%
 
 
 
 
 
 
 
* Less than 1%.
 
 
 
 
 
 
 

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(1)
Includes 39,174 vested options issued under equity incentive plans.
(2)
Includes 1,300 vested options issued under equity incentive plans.
(3)
Includes 3,064 vested options issued under equity incentive plans.
(4)
Includes 3,335 vested options issued under equity incentive plans.
(5)
Includes 1,124 vested options issued under equity incentive plans.
(6)
Includes 3,064 vested options issued under equity incentive plans and 200 shares held by a charitable foundation, of which Mr. Johnson is a trustee but in which he has no economic interest.
(7)
Includes 1,772 vested options issued under equity incentive plans.
(8)
Includes 650 vested options issued under equity incentive plans.
(9)
Includes 88,994 vested options issued under equity incentive plans, 3,239 vested shares held by the NVR, Inc. Employee Stock Ownership Plan in trust, 4,519 shares held as a discretionary investment in the NVR, Inc. Profit Sharing Plan and 105,883 vested shares held in a Deferred Compensation Rabbi Trust.  Excludes 777 shares held in a Deferred Compensation Plan which are not distributable until six months subsequent to separation of service.
(10)
Includes 27,220 vested options issued under equity incentive plans, 1,017 vested shares held by the NVR, Inc. Employee Stock Ownership Plan in trust and 363 shares held as a discretionary investment in the NVR, Inc. Profit Sharing Plan.
(11)
Includes 26,822 vested options issued under equity incentive plans, 2,239 vested shares held by the NVR, Inc. Employee Stock Ownership Plan in trust, 114 shares held as a discretionary investment in the NVR, Inc. Profit Sharing Plan and 598 vested shares held in a Deferred Compensation Rabbi Trust.
(12)
Includes 19,850 vested options issued under equity incentive plans, 1,133 vested shares held by the NVR, Inc. Employee Stock Ownership Plan in trust and 248 shares held as a discretionary investment in the NVR, Inc. Profit Sharing Plan.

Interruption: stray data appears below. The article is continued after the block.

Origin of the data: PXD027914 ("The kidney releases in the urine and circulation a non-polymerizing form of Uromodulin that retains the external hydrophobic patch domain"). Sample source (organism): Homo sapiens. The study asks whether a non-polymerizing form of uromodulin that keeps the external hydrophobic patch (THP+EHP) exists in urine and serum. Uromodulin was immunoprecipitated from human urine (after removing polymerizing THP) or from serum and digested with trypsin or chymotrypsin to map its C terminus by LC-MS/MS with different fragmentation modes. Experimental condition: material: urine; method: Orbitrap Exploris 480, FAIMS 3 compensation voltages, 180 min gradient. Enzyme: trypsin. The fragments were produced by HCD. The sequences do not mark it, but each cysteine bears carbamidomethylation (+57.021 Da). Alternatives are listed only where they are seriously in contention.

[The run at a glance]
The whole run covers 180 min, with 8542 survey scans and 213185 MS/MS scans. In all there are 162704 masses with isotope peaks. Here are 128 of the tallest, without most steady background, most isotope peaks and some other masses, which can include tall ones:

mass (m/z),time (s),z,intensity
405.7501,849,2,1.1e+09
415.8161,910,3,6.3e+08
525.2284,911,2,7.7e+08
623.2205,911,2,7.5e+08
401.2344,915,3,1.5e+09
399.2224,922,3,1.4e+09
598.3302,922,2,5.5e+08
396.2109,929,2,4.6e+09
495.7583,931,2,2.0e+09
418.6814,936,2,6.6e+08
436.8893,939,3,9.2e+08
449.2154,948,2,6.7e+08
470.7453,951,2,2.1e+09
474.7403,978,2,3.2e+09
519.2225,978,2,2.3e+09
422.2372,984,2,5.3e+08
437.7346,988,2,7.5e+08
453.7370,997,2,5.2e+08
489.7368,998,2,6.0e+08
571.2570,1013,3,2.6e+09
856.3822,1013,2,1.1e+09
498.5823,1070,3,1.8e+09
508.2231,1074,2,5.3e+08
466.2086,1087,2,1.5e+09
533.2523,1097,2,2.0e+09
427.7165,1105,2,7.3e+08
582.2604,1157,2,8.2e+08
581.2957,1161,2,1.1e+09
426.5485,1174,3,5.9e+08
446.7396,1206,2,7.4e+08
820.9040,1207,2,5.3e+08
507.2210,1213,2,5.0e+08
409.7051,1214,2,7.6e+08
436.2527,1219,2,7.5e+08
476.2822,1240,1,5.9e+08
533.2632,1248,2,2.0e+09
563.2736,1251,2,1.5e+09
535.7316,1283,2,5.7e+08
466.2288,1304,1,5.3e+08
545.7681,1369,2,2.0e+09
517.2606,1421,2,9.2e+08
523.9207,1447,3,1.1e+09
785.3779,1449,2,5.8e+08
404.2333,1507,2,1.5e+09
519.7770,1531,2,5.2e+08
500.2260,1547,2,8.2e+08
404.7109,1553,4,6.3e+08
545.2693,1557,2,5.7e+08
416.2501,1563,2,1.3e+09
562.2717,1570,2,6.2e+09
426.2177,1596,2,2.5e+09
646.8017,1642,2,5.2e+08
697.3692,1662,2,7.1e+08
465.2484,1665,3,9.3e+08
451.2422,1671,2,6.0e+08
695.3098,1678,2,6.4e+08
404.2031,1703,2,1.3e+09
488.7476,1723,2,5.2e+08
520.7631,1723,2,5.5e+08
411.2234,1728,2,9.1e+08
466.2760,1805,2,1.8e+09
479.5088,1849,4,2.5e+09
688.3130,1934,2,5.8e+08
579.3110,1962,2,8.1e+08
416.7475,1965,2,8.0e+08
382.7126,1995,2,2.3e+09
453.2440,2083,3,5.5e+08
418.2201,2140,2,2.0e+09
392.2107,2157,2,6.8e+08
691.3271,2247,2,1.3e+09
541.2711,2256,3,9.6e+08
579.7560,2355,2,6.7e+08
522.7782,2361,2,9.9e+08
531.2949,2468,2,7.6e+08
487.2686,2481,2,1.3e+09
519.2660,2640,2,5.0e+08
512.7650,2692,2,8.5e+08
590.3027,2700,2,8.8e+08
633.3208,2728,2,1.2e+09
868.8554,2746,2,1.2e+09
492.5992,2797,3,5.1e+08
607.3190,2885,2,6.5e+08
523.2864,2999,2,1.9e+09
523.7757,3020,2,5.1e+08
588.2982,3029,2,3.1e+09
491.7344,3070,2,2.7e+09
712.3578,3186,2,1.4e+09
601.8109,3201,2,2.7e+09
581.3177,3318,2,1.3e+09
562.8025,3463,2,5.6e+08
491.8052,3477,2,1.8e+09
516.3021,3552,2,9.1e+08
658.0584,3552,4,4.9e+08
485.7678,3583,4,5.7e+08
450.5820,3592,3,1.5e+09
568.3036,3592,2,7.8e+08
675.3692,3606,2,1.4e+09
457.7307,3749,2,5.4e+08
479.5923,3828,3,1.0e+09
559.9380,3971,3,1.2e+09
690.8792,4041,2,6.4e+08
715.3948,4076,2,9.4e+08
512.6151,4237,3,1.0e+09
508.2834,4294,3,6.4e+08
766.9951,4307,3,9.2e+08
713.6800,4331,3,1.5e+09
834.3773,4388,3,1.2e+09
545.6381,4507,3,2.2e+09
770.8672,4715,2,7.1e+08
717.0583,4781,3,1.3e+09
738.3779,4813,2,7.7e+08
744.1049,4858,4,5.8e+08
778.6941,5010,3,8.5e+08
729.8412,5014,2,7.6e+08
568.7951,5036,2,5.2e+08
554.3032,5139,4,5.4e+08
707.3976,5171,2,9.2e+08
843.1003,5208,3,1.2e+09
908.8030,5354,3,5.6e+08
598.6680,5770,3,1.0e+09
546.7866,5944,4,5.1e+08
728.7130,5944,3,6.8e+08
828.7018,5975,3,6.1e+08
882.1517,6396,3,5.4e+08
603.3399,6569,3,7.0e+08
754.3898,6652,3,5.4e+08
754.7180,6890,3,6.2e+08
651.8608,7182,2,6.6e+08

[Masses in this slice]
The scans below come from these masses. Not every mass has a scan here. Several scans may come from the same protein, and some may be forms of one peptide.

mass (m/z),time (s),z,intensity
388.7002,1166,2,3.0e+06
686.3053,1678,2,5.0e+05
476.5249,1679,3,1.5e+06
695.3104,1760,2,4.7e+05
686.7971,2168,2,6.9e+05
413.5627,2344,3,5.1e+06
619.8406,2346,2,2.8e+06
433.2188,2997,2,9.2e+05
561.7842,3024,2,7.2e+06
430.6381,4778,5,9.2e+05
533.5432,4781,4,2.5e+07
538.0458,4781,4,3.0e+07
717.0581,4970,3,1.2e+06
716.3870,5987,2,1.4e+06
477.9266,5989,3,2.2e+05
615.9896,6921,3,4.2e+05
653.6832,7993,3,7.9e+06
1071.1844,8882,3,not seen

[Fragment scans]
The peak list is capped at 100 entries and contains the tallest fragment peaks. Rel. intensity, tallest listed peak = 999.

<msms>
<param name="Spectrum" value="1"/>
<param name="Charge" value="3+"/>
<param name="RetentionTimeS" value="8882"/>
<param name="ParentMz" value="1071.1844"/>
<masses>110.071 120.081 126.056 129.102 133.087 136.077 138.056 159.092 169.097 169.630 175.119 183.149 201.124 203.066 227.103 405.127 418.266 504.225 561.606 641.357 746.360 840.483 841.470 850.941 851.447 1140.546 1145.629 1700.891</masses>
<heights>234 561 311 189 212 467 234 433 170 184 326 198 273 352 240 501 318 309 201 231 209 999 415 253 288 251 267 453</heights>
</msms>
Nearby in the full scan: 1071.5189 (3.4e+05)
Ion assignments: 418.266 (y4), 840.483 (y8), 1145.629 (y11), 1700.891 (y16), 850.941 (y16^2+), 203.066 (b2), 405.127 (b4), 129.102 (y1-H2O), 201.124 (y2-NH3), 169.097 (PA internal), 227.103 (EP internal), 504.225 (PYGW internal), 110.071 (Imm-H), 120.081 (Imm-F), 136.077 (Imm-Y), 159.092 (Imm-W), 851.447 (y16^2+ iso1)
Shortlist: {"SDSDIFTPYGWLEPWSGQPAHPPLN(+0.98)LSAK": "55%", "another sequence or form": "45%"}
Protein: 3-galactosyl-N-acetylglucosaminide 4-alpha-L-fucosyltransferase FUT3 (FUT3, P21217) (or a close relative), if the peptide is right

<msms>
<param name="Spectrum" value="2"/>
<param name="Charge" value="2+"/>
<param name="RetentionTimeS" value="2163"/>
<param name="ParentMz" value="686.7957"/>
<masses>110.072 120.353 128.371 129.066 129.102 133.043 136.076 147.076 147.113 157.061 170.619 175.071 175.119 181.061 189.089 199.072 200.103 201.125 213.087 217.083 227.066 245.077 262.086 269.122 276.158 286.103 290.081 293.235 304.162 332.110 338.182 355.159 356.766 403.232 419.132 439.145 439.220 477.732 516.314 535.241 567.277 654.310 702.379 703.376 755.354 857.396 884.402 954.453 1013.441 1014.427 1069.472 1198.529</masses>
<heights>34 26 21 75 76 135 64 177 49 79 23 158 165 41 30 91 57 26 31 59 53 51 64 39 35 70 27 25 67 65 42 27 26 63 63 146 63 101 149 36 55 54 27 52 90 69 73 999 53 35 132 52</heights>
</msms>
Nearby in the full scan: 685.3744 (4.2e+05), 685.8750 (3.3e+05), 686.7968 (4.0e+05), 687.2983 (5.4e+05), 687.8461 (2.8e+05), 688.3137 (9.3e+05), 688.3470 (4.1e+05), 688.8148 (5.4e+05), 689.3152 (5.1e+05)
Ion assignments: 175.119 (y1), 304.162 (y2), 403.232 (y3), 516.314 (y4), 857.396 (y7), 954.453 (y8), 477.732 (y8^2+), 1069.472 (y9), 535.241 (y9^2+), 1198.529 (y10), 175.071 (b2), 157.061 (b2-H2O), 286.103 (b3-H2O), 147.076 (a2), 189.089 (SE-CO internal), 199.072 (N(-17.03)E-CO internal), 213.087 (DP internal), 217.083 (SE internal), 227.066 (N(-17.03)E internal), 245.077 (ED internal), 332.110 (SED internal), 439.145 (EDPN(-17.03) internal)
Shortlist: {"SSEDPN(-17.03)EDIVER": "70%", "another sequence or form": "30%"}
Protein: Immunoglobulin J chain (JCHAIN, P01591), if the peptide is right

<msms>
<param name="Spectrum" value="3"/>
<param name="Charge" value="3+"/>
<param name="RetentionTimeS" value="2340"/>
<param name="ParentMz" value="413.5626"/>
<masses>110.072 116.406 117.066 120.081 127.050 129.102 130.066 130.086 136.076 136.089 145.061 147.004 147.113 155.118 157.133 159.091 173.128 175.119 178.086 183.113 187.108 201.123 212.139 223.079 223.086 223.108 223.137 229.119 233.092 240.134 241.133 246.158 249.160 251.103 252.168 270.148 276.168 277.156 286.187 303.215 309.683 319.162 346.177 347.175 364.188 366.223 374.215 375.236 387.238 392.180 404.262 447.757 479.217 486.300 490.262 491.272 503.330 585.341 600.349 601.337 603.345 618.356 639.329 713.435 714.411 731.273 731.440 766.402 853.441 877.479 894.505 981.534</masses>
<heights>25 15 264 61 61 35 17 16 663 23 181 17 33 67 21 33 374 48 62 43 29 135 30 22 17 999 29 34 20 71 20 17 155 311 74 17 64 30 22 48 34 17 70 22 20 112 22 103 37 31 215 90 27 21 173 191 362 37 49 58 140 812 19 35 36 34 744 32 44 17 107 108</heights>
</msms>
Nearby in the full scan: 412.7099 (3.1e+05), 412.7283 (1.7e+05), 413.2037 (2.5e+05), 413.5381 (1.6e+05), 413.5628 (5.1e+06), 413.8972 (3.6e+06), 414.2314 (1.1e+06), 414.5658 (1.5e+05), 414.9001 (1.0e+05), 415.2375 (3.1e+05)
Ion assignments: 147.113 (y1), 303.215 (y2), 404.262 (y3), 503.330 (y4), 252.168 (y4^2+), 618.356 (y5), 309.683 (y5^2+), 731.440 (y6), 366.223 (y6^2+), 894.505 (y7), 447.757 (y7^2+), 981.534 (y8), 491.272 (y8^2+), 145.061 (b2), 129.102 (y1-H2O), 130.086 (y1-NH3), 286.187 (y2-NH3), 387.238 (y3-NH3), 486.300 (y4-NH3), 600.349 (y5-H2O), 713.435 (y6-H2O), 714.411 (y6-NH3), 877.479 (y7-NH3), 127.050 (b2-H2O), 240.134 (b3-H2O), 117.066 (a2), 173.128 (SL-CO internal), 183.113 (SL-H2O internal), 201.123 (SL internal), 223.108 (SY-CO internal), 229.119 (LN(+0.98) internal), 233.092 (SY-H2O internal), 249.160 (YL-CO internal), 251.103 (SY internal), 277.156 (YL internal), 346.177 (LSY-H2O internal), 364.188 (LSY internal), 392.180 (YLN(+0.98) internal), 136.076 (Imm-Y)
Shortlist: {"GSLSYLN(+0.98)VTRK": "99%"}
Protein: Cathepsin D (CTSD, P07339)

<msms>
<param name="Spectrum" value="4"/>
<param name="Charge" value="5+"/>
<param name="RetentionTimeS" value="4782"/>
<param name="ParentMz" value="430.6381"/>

(13)
Includes 13,950 vested options issued under equity incentive plans and 145 vested shares held by the NVR, Inc. Employee Stock Ownership Plan in trust.
SECTION 16(a) BENEFICIAL OWNERSHIP REPORTING COMPLIANCE
Section 16(a) of the Exchange Act requires our directors and executive officers and persons who own more than 10% of our Common Stock to file reports of ownership and changes in ownership of such stock with the SEC and the national securities exchange upon which our shares are publicly traded.  Directors, executive officers and greater than 10% shareholders are required by SEC regulations to furnish us with copies of all such forms filed.  Based solely on a review of the copies of such reports furnished to us and written representations from our directors and executive officers, we believe that all Section 16(a) filing requirements applicable to our directors, executive officers and greater than 10% shareholders were timely met during 2017.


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THE FOLLOWING REPORT OF THE AUDIT COMMITTEE SHALL NOT BE DEEMED TO BE “SOLICITING MATERIAL” OR TO BE “FILED” WITH THE SECURITIES AND EXCHANGE COMMISSION UNDER THE SECURITIES ACT OF 1933 OR THE SECURITIES EXCHANGE ACT OF 1934 OR INCORPORATED BY REFERENCE IN ANY DOCUMENT SO FILED.
Report of the Audit Committee
Our management has primary responsibility for preparing our financial statements and establishing financial reporting systems and internal controls.  Management also has the responsibility of reporting on the effectiveness of our internal control over financial reporting.  Our independent external auditor, KPMG LLP, is responsible for expressing opinions on the conformity of our audited financial statements with accounting principles generally accepted in the United States of America and on the effectiveness of our internal control over financial reporting.  In this context, the Audit Committee hereby reports as follows:
1.
The Audit Committee has reviewed and discussed the audited financial statements and management’s assessment of the effectiveness of our internal control over financial reporting with management, and reviewed and discussed KPMG LLP’s audit opinions with KPMG LLP;
2.